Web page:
Riding the volatility wave

Feb 15 2017 14:11
Nic Horn


Related Articles

SA economy is running out of road - economist


The only constant is change”, “the future will surprise” and “investments should never be based on forecasts”. These phrases attempt to describe the world we live in. 

Brexit was a prime example of how the opinion pollsters got it wrong in the UK. And this was followed in quick succession by the pollsters getting it wrong again in the US presidential election. Both these events impacted global bond and equity markets, as well as exchange rates. What’s more, we have a number of significant elections and referendums coming up in Europe in 2017, including the Dutch general election (March) the French presidential election (April/May) and the German federal election (September). With multiculturalism dominating the debate, there is the potential for additional electoral surprises and market instability. 

This uncertainty and volatility keep many investors up at night. But in times like these, it is always worth reminding ourselves of the two key aspects of successful investing: 

Managing our investments – The strategic and tactical measures taken to invest in a variety of assets in order to produce long-term returns in line with one’s goals; and 

Managing our behaviour – The way investors react to a changing investment environment and the decisions they make. Significantly, there is much evidence to suggest that investors are not always as rational as they think they are! 

One of the biggest destroyers of wealth is not the markets, but rather the way in which investors behave during times of uncertainty. While we cannot control investment markets, we can certainly control how we react to them. 

This raises the question of how investors deal with this uncertainty and the resulting market volatility. The answer is relatively simple. Rather than getting carried away, along with all the news channels and “experts” commenting on these markets, it starts with diligent financial planning and, to borrow from Rudyard Kipling, to “keep your head when all about you are losing theirs”. 

By constructing a financial plan that is designed to adapt to volatile markets, implementing it and then actively reviewing but not deviating from that plan midstream, investors can dynamically match their assets and anticipated drawing requirements, thus managing the two critical risks they face, namely volatility and inflation. 

If done correctly, an investor’s exposure to volatility risk can be reduced by including a pool of funds (within a well-diversified portfolio of local and global assets) that is not exposed to market volatility or the exchange rate to provide for their short- and medium-term monthly needs. 

While a strategy incorporating a non-volatile pool of funds reduces the risk of short-term volatility, it unfortunately does not solve the objective of protecting the purchasing power of an investor’s hard-earned savings. It also means that assets that have come under volatility pressure do not have to be sold to provide for immediate income needs. In this way you can protect the growth portion of the portfolio. One of the drawbacks of holding traditional mixed asset type unit trust funds (e.g. balanced funds) is that while they include these non-volatile assets, in drawing from them the fund sells across all asset classes regardless. This does not protect the growth assets.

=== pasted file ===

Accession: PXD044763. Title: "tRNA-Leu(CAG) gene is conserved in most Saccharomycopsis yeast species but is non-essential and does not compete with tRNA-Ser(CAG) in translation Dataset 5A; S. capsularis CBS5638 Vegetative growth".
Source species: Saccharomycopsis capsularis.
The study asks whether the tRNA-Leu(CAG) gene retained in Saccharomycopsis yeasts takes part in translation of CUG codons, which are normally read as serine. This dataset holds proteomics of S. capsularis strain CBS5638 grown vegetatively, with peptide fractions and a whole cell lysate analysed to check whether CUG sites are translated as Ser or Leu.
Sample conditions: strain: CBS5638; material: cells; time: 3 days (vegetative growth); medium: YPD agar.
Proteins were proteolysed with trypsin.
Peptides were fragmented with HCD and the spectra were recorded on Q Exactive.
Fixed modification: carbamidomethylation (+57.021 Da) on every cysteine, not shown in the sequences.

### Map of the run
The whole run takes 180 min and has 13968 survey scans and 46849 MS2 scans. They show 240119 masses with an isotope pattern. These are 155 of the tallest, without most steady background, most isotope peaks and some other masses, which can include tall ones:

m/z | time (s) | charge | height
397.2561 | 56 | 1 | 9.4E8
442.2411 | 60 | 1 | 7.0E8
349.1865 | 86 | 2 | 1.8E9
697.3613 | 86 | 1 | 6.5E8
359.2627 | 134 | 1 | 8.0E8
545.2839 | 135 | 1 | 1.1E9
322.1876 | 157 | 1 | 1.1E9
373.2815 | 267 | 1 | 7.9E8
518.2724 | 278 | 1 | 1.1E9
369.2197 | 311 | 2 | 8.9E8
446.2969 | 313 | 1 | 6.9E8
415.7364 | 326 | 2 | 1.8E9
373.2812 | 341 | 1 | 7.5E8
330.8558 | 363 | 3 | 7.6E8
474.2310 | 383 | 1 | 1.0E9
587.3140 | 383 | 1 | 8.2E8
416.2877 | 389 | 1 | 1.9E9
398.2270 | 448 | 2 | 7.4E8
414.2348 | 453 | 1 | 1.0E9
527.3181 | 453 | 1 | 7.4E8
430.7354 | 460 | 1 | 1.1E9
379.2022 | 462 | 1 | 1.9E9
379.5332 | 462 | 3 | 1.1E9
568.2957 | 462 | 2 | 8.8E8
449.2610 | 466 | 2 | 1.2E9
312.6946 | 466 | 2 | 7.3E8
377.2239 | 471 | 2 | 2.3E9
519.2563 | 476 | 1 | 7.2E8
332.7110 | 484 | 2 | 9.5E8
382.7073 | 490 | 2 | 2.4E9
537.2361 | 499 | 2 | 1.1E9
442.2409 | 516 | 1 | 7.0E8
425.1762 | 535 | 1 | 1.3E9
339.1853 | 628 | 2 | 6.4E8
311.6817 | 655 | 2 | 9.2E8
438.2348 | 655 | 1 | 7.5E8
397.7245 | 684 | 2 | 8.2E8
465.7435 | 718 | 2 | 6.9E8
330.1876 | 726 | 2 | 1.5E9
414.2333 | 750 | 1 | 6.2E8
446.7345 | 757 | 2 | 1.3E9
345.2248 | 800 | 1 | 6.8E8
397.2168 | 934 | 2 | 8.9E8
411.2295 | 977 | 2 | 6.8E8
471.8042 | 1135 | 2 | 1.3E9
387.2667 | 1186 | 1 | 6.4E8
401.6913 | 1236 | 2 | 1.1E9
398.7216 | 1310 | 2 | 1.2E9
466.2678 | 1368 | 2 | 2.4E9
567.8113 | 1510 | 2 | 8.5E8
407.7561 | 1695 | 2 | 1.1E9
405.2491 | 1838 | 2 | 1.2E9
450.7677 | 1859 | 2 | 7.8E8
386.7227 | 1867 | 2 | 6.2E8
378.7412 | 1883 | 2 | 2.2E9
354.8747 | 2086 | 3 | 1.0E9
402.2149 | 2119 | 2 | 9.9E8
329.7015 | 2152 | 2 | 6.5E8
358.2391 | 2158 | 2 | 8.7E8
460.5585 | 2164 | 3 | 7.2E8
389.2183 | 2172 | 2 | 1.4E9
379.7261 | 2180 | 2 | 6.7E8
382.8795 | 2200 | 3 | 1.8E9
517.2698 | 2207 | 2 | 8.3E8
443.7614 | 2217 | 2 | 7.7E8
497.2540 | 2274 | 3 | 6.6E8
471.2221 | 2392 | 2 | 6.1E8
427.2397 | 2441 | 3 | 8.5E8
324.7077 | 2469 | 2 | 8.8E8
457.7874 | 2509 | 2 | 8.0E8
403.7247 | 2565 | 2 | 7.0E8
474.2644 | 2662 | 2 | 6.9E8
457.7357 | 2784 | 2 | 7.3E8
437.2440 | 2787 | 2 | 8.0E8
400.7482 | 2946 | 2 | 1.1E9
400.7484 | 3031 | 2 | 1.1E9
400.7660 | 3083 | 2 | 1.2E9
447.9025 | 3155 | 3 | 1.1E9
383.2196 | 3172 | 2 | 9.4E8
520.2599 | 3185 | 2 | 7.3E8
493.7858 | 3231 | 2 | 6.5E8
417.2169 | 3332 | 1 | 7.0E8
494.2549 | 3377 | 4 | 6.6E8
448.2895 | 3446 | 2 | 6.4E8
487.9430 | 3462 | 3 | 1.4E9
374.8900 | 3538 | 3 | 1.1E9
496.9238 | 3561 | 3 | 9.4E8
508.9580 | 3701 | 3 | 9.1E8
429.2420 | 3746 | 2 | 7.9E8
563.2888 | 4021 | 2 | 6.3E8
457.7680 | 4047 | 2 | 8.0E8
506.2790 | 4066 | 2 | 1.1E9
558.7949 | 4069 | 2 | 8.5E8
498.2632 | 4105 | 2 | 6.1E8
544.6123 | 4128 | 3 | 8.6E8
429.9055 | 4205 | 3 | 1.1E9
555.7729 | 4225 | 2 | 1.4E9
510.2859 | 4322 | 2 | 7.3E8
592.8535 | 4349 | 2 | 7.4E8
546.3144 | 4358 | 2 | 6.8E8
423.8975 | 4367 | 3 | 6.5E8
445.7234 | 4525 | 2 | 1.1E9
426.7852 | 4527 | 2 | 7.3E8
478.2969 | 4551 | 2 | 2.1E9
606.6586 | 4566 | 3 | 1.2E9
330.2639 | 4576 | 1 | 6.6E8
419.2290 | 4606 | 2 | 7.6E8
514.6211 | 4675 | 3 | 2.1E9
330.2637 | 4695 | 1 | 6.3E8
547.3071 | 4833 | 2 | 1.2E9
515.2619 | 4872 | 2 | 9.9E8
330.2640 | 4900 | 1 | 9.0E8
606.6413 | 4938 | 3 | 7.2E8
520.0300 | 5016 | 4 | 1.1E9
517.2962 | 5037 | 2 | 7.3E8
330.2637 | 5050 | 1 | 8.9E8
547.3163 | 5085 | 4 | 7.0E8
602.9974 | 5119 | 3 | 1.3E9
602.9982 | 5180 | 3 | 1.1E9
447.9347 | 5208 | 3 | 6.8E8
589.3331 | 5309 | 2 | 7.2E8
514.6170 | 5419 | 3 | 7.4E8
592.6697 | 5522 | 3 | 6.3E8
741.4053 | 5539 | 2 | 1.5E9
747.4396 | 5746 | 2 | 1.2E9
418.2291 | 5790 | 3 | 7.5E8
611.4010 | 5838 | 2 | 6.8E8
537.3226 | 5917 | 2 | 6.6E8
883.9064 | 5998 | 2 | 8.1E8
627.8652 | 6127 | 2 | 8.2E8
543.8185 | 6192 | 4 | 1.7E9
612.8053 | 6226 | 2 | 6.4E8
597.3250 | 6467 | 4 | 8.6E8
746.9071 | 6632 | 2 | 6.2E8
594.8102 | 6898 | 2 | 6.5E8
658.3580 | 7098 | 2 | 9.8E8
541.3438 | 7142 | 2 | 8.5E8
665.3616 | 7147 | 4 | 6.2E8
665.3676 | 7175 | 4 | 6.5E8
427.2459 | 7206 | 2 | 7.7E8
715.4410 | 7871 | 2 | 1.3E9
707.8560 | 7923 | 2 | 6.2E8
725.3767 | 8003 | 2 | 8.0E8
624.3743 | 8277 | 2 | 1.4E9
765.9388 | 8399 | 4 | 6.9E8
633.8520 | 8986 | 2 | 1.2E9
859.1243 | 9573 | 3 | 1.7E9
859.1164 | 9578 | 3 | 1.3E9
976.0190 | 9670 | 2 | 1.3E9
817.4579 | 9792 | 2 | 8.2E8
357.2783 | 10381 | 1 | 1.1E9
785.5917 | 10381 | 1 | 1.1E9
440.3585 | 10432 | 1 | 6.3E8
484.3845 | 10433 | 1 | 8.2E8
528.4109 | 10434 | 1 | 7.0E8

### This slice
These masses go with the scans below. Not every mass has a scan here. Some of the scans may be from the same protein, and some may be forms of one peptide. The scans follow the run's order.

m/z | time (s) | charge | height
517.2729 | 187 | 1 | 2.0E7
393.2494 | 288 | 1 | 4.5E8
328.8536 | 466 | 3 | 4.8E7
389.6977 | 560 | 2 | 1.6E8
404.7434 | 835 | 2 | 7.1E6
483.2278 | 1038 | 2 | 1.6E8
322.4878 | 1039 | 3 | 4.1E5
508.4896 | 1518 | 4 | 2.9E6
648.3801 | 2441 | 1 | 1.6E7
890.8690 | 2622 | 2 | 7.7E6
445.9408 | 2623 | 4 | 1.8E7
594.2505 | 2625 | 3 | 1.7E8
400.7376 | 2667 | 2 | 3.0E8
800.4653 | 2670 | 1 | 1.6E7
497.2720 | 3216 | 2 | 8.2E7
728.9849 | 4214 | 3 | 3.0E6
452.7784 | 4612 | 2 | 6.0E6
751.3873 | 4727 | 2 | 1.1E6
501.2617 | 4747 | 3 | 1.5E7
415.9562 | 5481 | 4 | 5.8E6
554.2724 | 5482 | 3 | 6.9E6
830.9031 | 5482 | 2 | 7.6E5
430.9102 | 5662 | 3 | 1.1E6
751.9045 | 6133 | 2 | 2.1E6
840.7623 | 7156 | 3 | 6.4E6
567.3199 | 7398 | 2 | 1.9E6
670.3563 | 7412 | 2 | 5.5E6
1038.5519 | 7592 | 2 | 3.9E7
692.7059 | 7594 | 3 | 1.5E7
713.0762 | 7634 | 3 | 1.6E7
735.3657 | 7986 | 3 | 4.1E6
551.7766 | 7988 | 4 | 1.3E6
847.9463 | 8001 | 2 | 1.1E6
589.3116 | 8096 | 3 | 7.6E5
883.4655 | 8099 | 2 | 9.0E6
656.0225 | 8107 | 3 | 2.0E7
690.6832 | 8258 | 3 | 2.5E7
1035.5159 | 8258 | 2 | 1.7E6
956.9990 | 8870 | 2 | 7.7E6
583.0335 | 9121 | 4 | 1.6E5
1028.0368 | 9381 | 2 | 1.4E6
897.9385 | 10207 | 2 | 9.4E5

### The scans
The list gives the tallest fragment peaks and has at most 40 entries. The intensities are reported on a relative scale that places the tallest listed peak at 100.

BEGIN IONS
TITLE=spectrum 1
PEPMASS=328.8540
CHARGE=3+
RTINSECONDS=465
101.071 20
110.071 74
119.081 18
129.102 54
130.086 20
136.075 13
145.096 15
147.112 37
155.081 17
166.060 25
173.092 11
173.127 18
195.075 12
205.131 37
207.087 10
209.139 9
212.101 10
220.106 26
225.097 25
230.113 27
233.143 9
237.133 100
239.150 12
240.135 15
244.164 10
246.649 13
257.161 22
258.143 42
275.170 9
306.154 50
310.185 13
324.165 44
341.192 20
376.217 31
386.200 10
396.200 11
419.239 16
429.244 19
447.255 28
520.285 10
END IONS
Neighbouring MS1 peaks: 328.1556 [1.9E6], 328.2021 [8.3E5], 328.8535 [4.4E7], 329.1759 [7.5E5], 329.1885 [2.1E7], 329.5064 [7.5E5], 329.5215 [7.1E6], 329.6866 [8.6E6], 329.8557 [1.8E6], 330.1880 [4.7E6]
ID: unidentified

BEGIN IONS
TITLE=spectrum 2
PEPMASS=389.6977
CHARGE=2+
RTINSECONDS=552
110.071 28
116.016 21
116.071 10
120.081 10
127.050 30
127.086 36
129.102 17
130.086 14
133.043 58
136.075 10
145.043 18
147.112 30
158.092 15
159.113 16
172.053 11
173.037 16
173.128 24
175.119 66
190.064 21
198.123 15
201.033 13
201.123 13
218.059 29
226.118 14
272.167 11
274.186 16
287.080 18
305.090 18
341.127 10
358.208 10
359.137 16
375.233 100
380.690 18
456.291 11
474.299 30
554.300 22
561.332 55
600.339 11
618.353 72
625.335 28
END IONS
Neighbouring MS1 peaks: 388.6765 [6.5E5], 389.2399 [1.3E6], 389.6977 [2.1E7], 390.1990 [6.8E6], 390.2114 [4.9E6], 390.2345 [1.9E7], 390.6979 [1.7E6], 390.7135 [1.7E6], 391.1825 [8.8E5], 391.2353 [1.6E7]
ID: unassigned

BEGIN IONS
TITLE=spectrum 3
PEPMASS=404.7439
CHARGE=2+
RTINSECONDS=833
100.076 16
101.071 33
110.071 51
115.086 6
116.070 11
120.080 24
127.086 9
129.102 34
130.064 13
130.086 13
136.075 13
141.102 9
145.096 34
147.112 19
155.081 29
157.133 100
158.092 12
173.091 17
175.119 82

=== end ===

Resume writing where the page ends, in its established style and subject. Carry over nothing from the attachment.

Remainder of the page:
To guard against inflation, investors need to embrace the opportunities that arise from volatile markets. Therefore, investors will require a second pool of funds through which they can protect the purchasing power of their savings by investing in asset classes that can reliably outpace inflation over time. These growth assets, such as inflation-linked bonds, hedge funds, property and equities, combined in local and global portfolios, will protect investors against inflation. 

However, these investments are inherently volatile and, in order to realise the growth potential, investors need to stay in these markets despite the volatility. This is where investors’ behaviour (response) is critical. 

By following a well-constructed financial plan, investors will know when they will need money from the different fund pools and this gives their asset management team a clear mandate to manage volatility – both as a risk in the short term and to embrace the opportunities it provides to outperform inflation in the longer term with an inflation-plus strategy. In the end volatility is not risk; it is, well, just volatility. 

Although investment principles remain constant, technological breakthroughs and ongoing research enable investment managers to discover additional key principles of wealth management. When better ways of managing money and risks are uncovered and proven to work, it is desirable to adopt those practices leading to enhanced wealth management. This will ultimately ensure that portfolios have the highest probability of achieving investment goals within acceptable levels of risk, in accordance with a financial plan. 

Nic Horn is a certified financial planner and regional head at Citadel. 

This article originally appeared in the 9 February edition of finweek. Buy and download the magazine here.

investment  |  portfolio  |  market risk


Quiz #181: 11-17 December

2017-12-10 22:41